Litigation finance deals involving larger corporations often depart from the familiar single-case model.  A large company may have several current or potential litigation matters proceeding at any given time; often the company will be on the claimant side in some matters and the defense side in others.  Such a corporation has the option to negotiate funding for a portfolio of cases all at once.  This enables it to obtain funding at a lower cost than in a single-case scenario because a portfolio of distinct cases carries less risk for the funder than a single-case investment.  A portfolio funding agreement can also include infusing the company with capital that can be used to support defense-side cases, thereby reducing the legal department’s spending across the full range of cases involving the company.

Law firm portfolio funding

A growing number of funding agreements do not directly involve claimholders at all.  Rather, the funder enters into an agreement with a law firm that represents claimholders on contingency.  In a law firm portfolio deal, the funder provides capital to the firm in exchange for a portion of the future contingent fees that the firm will eventually recoup from the portfolio of cases.  The capital is generally used to support the cases in the portfolio and bridge the gap for the firm until the cases are monetized.  Contingent fee cases can be lucrative, but cash flow from these matters is often choppy and unpredictable both in terms of amount and timing.  As in standard claimholder funding, a law firm portfolio funding deal is a non-recourse investment; the funders’ recourse is limited to the fees achieved in the agreed-to portfolio.

Portfolio funding is especially useful for law firms that are expanding their volume of contingent fee cases, particularly where resolution of those cases is likely to take years.  A funding arrangement can support a case acquisition strategy where more funding is released as the firm acquires clients and files cases.  A portfolio funding agreement gives the firm the security of consistent, predictable short-run cash flow, in exchange for a somewhat reduced upside on its contingent fees.

Claim acquisition

In the traditional funding model, the funded claimholder continues to litigate its claim, and the funder acquires a minority stake in the anticipated proceeds from the claim.  However, in certain situations, it can be more sensible for the claimholder to sell its entire interest in the claim to a litigation funder.  This is especially attractive in the bankruptcy context: a bankruptcy estate is permitted to sell litigation claims in the same way that other assets are sold in the bankruptcy process.  It may be advantageous for the bankrupt entity (and its creditors) to monetize such claims immediately, rather than incurring the uncertainty and delay of a years-long litigation process.    A company’s monetizable claims may include both unique claims and claims arising as members of a class action.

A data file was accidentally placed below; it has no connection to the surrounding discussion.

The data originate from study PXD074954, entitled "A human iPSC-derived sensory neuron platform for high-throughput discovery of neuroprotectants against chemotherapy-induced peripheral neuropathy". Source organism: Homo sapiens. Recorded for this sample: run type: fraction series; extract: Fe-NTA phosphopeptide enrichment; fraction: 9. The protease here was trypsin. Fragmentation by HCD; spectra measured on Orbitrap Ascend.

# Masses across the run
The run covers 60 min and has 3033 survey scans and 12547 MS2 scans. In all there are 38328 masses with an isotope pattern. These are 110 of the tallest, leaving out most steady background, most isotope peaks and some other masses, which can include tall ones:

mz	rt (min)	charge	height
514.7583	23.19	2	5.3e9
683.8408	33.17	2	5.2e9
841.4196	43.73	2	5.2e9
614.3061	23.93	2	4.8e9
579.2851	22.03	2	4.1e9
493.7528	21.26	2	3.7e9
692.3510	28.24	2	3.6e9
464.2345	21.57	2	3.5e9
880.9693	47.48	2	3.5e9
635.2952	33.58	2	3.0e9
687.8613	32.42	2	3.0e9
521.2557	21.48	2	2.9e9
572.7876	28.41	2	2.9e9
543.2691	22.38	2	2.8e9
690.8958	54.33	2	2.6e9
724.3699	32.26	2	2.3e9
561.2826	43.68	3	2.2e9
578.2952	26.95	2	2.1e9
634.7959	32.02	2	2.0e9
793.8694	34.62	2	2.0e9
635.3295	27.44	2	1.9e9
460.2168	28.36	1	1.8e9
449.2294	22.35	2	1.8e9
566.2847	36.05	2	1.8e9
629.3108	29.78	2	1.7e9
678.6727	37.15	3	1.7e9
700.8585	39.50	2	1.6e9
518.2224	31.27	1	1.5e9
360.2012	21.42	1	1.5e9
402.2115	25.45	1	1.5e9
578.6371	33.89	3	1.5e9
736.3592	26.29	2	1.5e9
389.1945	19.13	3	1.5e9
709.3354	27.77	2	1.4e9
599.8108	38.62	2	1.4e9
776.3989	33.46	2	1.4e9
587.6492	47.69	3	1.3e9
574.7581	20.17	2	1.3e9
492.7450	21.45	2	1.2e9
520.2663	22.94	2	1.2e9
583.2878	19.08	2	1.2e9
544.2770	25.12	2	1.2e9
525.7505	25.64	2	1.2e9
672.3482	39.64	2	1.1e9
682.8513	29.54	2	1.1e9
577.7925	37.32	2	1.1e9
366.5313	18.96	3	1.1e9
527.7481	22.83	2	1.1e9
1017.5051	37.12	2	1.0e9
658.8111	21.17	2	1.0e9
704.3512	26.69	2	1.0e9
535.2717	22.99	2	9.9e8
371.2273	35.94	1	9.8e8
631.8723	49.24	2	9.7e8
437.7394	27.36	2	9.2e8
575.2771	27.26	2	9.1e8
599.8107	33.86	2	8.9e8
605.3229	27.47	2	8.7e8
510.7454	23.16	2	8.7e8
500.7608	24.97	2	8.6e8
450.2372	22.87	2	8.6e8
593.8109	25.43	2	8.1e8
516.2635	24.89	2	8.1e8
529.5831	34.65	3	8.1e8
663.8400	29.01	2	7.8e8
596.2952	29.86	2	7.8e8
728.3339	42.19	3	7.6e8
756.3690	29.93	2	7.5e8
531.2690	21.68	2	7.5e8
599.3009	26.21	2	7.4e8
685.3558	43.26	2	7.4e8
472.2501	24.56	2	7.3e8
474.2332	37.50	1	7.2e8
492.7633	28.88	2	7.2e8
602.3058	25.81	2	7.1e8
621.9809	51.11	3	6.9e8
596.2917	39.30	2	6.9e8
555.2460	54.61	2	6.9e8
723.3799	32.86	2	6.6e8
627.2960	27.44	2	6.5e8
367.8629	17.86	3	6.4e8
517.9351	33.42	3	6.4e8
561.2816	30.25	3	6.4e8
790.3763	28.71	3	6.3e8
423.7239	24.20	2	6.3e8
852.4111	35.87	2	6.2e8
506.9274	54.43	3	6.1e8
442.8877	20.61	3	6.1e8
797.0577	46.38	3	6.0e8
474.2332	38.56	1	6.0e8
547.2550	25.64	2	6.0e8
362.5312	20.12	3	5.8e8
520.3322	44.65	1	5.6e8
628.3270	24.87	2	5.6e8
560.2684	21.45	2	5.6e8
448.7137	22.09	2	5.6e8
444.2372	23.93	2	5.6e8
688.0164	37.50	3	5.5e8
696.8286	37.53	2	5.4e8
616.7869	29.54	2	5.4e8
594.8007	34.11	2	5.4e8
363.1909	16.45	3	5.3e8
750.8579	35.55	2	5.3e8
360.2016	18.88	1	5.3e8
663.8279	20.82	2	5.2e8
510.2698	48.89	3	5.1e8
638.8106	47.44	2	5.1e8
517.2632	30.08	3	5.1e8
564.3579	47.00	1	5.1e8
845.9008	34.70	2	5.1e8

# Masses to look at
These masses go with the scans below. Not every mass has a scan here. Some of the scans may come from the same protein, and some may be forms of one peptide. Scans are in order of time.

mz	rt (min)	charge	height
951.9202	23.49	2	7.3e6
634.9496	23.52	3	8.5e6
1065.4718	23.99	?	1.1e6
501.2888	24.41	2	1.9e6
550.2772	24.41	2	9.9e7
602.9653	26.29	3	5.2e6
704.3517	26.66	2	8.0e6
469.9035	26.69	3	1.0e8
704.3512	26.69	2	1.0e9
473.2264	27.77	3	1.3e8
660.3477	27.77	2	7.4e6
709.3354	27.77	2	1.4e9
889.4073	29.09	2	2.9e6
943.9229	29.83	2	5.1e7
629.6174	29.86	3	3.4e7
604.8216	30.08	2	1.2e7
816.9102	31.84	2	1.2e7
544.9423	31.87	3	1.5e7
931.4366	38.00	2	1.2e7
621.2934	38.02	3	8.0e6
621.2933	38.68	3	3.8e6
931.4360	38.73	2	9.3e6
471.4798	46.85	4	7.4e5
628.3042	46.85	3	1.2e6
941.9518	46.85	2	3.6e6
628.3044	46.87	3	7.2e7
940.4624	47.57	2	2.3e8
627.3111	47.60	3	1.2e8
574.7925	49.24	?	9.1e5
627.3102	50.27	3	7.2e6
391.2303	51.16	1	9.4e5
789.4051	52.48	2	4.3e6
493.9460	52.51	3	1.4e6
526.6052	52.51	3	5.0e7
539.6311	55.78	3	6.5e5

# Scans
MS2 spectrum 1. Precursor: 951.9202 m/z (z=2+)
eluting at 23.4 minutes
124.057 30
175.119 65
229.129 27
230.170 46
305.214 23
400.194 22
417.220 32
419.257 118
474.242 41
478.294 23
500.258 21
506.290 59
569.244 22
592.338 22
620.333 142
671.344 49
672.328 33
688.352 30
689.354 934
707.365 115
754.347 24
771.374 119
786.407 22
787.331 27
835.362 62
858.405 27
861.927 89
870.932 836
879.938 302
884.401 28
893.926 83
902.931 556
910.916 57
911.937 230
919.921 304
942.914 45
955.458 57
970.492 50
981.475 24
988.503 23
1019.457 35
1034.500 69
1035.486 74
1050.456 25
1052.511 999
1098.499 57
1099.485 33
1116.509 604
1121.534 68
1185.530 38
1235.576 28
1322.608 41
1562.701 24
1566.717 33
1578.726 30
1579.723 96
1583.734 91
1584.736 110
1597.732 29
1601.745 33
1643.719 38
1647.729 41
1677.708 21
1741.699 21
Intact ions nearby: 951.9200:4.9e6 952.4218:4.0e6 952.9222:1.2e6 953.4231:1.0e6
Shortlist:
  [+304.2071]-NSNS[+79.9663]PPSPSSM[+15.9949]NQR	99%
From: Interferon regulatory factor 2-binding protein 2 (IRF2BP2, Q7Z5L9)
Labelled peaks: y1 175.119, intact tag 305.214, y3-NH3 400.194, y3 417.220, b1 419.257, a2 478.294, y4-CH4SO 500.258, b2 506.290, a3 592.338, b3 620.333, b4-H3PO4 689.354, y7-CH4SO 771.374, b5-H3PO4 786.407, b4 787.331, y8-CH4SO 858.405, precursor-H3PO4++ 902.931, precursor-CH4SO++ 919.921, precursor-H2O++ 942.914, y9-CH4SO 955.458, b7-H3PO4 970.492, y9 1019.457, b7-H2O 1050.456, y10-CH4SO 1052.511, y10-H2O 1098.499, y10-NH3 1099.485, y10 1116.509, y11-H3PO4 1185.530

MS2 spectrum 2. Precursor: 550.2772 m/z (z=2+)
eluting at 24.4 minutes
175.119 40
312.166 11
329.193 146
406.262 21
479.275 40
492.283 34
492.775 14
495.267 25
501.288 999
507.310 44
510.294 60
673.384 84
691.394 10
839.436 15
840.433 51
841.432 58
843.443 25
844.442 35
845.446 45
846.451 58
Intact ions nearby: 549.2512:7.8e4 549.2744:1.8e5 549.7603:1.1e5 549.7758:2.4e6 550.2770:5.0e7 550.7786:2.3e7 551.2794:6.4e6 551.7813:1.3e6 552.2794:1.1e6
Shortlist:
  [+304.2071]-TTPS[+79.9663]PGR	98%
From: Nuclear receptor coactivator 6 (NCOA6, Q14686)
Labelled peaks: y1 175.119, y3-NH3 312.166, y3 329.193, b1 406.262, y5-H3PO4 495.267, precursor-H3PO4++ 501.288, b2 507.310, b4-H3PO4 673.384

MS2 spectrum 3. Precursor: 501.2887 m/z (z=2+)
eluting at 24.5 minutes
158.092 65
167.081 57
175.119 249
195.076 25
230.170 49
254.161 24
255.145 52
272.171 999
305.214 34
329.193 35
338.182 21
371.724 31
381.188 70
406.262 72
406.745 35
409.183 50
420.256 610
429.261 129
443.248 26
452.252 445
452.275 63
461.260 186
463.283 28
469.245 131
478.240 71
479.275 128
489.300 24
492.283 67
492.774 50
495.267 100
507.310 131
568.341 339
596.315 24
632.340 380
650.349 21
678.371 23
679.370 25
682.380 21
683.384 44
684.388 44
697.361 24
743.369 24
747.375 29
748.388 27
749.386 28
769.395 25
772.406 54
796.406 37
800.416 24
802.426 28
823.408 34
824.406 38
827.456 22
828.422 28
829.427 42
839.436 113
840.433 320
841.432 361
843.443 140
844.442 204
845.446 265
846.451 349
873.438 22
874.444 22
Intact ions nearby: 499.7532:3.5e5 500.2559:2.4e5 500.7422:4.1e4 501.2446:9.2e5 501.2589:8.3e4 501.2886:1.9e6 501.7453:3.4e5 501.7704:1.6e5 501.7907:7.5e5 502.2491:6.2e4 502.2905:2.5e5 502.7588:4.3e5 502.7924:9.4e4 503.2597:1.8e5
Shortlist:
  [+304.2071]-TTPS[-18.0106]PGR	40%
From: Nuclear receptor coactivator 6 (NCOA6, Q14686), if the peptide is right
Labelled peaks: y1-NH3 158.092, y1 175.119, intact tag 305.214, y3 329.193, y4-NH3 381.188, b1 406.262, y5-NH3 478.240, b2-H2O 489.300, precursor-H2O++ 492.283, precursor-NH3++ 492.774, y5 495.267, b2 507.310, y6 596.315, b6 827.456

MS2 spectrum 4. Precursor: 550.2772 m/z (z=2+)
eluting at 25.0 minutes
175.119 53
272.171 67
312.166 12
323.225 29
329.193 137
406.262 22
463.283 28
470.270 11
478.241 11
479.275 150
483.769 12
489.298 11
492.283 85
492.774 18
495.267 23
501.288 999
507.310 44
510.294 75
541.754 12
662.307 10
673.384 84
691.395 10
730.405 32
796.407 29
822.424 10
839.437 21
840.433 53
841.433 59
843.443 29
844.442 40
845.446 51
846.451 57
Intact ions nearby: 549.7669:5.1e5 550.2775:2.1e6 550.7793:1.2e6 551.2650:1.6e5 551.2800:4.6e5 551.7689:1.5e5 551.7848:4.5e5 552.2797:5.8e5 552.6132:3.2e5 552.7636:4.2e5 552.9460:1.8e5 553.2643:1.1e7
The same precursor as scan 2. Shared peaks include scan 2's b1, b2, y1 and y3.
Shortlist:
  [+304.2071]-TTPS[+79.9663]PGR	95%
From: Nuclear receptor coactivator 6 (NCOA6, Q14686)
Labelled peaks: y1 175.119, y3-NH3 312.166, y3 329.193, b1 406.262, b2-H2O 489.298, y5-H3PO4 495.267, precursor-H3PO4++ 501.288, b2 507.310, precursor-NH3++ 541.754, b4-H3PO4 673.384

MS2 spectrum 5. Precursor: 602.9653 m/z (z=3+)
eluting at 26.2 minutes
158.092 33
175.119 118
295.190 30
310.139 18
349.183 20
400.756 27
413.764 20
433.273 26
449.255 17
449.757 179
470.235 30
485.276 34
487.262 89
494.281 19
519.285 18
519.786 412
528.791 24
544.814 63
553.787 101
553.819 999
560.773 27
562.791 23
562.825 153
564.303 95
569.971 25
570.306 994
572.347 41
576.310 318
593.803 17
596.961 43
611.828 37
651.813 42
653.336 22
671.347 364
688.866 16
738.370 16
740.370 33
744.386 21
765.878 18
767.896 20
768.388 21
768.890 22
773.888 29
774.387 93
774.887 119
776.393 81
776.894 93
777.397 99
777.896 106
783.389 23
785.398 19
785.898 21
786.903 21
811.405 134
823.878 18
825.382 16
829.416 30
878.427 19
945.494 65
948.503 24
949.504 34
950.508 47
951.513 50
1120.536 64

A similar dynamic may prevail for a claimholder that, while not bankrupt, is experiencing severely constrained cash flow.  With a growing number of companies now finding themselves in this situation due to the economic effects of the pandemic, claim acquisition is becoming increasingly common.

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Litigation finance continues to evolve and be used in unique and complex ways.  Lake Whillans is well-positioned to discuss the individual circumstances of a company or law firm, drawing on its years of experience structuring similar deals.  The best way to determine if your company or firm could benefit from litigation finance is to contact us.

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The best way for companies and their counsel to determine if litigation finance is an attractive option is to discuss it with us.